A new eco-housing module has been released by UN Environment and Yale University in collaboration with UN Habitat, to spark public discussion and fresh ideas on how sustainable design can provide decent, affordable housing while limiting the overuse of natural resources and climate change.
The 22-square-metre "tiny house" is fully powered by renewable energy and designed to test the potential for minimizing the use of natural resources such as water.Around one billion people worldwide currently live in informal settlements, while millions more live in buildings that are not environmentally friendly. Rapid urbanization and economic growth challenge communities to sustainably expand capacity, heightening the need for innovation in building systems and infrastructure.
The housing sector uses 40 per cent of the planet's total resources and represents more than a third of global greenhouse gas emissions.Constructed primarily from locally-sourced, bio-based renewable materials, the module is efficient, multi-functional and engineered to operate independently.
Engineered to operate independently, the module's built-in systems include solar energy generation using less than 1 per cent of toxic semiconductor materials, on-site water collection, micro agricultural infrastructure, natural daylighting, plant-based air purification, passive cross-ventilation, and a range of flexible, adaptable components for living and working.
The Ecological Living Module - unveiled during the United Nations High-level Political Forum on Sustainable Development - is constructed primarily from locally-sourced, bio-based renewable materials.
UN Environment's collaborator, the Yale Centre for Ecosystems in Architecture, worked with Gray Organschi Architecture to design, fabricate and install the Ecological Living Module. The unit is efficient and multi-functional, accommodating up to four people, serving both domestic and commercial purposes.
"We clearly need more housing, but the key thing is that we also need smarter housing" said UN Environment Head, Erik Solheim."The housing sector uses 40 per cent of the planet's total resources and represents more than a third of global greenhouse gas emissions. So making them more efficient will benefit everyone, and it'll mean lower bills too. Innovations like the Ecological Living Module are what we need more of."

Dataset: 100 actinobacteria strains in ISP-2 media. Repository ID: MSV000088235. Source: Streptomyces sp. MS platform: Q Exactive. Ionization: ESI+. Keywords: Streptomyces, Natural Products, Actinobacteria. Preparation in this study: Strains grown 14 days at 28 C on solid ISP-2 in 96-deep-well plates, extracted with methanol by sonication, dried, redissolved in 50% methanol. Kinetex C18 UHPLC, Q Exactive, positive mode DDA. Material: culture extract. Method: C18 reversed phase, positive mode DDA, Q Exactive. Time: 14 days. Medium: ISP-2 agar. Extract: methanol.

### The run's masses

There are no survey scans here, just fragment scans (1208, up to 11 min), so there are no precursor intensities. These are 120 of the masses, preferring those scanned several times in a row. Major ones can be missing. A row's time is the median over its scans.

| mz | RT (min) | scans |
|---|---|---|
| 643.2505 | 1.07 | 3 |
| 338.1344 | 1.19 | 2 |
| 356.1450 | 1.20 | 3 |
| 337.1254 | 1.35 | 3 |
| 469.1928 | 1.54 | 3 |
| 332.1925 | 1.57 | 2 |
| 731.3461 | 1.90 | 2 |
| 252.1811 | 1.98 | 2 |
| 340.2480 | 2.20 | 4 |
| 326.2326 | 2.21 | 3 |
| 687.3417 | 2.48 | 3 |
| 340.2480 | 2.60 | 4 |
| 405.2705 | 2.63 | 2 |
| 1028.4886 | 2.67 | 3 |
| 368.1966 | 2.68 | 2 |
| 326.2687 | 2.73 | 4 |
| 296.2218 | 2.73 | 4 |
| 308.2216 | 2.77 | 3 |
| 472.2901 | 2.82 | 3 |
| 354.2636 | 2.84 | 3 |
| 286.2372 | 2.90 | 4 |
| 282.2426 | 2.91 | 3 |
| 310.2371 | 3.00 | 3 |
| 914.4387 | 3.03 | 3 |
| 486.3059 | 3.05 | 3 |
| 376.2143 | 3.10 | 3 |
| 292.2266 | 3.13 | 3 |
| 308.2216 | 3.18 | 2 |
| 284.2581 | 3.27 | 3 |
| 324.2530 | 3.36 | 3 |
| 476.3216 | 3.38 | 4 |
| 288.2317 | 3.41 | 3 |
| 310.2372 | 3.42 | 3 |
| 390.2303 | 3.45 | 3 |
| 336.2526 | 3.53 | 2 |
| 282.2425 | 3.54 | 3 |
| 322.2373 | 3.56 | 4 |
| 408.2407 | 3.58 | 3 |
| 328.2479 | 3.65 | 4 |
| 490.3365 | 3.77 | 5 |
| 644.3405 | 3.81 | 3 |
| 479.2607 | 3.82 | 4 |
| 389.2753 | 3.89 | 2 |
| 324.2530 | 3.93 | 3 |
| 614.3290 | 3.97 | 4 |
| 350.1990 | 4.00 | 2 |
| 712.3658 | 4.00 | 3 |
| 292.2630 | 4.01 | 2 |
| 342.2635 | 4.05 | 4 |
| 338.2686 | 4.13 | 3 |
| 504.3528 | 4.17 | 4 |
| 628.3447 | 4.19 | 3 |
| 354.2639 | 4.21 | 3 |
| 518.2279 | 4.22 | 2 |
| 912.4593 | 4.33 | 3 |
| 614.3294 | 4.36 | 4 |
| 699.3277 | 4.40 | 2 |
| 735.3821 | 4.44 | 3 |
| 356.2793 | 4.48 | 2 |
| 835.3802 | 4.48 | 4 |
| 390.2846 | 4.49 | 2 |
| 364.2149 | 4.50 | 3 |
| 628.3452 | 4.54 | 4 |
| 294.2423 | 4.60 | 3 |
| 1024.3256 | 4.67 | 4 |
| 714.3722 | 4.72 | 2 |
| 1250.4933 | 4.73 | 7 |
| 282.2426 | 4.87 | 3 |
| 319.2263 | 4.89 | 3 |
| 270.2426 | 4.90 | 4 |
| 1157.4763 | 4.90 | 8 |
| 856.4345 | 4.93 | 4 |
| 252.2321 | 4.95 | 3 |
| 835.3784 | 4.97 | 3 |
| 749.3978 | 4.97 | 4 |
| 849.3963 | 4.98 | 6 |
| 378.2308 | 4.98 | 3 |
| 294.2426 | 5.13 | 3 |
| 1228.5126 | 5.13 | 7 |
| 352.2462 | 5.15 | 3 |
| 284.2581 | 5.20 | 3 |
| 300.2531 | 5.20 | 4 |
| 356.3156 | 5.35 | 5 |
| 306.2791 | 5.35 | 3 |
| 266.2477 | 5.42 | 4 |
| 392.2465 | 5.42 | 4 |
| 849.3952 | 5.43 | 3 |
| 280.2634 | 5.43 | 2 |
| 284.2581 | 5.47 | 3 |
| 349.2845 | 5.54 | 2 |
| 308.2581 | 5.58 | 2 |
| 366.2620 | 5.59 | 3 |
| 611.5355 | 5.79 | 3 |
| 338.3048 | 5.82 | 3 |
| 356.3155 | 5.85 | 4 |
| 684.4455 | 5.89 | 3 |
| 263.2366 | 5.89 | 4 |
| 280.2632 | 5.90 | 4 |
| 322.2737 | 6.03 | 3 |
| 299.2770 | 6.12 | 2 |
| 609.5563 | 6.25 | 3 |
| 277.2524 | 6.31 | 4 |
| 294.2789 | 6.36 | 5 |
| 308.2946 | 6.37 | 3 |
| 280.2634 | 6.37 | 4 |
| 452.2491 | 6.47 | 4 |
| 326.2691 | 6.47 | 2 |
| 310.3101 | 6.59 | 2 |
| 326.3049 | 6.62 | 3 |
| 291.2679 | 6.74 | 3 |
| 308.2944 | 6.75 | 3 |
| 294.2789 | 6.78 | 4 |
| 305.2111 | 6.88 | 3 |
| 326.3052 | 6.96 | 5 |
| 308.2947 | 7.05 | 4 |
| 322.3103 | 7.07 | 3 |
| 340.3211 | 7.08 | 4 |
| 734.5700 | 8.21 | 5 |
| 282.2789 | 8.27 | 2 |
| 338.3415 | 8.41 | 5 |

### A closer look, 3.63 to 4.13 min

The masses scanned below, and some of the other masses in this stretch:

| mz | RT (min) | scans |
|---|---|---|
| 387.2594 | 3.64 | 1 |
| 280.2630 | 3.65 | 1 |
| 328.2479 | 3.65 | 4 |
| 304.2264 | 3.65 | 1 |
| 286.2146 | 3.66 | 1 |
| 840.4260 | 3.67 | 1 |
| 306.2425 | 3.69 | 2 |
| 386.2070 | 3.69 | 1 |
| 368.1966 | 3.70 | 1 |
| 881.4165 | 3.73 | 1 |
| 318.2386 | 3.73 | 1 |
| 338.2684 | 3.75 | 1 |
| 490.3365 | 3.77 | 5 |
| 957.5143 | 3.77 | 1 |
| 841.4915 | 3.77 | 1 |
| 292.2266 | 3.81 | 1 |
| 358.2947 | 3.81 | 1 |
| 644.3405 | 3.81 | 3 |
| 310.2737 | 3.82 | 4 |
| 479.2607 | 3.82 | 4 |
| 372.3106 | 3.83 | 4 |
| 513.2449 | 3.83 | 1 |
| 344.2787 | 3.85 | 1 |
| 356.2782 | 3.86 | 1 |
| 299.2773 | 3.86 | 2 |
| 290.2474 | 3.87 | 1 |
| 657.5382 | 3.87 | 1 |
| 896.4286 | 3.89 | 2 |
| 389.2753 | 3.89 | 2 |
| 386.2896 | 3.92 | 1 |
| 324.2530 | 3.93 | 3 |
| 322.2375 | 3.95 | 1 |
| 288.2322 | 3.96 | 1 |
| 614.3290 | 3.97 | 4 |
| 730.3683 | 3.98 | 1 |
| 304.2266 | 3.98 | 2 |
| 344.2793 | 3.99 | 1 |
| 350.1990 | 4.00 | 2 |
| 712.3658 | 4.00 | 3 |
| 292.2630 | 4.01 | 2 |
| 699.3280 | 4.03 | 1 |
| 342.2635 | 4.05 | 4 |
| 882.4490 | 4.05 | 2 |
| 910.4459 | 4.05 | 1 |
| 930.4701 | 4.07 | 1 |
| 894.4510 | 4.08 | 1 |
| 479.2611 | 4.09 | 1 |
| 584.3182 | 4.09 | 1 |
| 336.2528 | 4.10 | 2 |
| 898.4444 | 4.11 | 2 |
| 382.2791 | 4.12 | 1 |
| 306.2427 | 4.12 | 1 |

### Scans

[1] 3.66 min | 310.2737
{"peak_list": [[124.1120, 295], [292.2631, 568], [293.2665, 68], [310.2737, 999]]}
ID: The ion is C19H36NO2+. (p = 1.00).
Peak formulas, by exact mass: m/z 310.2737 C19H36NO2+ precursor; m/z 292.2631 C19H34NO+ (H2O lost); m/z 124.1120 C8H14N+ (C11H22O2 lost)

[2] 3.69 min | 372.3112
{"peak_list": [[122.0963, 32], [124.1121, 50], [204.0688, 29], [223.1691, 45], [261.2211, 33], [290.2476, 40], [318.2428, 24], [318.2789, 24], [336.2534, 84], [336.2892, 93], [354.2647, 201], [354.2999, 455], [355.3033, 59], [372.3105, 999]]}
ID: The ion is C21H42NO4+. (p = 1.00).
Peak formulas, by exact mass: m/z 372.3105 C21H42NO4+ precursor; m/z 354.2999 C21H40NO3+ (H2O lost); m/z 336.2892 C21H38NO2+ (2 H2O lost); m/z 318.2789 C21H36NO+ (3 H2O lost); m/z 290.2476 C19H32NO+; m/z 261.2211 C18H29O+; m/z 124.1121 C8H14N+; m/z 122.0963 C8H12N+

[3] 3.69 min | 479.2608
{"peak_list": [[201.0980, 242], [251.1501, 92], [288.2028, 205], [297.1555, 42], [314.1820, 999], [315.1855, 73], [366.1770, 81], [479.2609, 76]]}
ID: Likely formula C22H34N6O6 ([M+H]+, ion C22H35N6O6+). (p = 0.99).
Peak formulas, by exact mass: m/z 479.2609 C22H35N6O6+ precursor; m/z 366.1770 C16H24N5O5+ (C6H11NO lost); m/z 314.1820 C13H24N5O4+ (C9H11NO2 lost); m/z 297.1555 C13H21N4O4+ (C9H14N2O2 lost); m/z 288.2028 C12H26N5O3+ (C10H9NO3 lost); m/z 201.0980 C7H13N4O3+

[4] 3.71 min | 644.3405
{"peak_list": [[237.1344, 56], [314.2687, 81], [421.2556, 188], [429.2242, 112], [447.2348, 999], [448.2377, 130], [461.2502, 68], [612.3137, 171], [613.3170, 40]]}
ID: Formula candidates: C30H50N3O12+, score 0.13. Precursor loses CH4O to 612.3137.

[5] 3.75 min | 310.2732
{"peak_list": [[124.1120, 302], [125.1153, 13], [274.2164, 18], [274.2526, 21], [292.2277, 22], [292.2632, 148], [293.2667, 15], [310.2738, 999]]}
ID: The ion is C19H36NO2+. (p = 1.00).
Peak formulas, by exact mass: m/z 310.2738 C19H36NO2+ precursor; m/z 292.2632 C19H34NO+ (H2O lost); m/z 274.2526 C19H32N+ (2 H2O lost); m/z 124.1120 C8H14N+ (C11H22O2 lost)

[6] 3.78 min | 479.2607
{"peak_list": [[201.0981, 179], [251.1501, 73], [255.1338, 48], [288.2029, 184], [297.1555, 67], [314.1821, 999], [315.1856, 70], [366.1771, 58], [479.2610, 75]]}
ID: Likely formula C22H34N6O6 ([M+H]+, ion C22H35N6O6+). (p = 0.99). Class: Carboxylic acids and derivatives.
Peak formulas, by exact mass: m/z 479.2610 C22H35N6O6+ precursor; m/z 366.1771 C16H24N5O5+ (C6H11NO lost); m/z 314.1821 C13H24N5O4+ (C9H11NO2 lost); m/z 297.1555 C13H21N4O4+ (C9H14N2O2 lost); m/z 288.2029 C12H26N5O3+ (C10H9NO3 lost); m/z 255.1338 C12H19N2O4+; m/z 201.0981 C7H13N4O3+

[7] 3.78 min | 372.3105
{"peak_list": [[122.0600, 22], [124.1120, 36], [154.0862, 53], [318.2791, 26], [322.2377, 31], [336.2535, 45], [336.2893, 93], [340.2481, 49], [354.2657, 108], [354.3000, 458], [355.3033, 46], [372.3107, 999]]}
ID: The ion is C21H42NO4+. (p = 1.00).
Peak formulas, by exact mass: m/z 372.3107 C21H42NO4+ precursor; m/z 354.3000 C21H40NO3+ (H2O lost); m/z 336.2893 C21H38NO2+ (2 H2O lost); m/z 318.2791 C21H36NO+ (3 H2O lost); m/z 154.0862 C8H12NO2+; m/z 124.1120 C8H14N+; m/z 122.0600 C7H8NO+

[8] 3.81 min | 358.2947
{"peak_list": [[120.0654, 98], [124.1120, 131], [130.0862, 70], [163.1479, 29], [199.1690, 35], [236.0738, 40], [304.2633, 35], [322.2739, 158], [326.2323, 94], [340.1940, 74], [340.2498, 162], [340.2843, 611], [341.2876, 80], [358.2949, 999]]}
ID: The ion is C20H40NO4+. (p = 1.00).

Adequate housing is at the heart of sustainable urbanisation" said UN-Habitat Executive Director, Ms. Maimunah Mohd Sharif. "The use of proper building materials, better planning and improved construction techniques can make energy use in buildings more efficient. If adopted widely, this practice can create jobs and prosperity with lower greenhouse gas emissions."
Centre for Ecosystems in Architecture (CEA), founded by Anna Dyson, is a multidisciplinary research venture led by the Yale Schools of Architecture, Forestry and Environmental Studies, to develop transformative systems for the built environment.
Alongside our partners in the Architecture, Engineering, and Construction (AEC) Industry, CEA seeks to address the complexity of transitioning global construction patterns by bringing together deep expertise of current practices with radically new socio-economic and technical approaches.
"We prioritize the requirements of living ecosystems towards buildings and cities that support biodiversity with an integrated approach to clean energy, water, air and material life cycles."Architecture must address the global housing challenge by integrating critically needed scientific and technical advances in energy, water, and material systems while remaining sensitive to the cultural and aesthetic aspirations of different regions," said Deborah Berke, Dean of the Yale School of Architecture.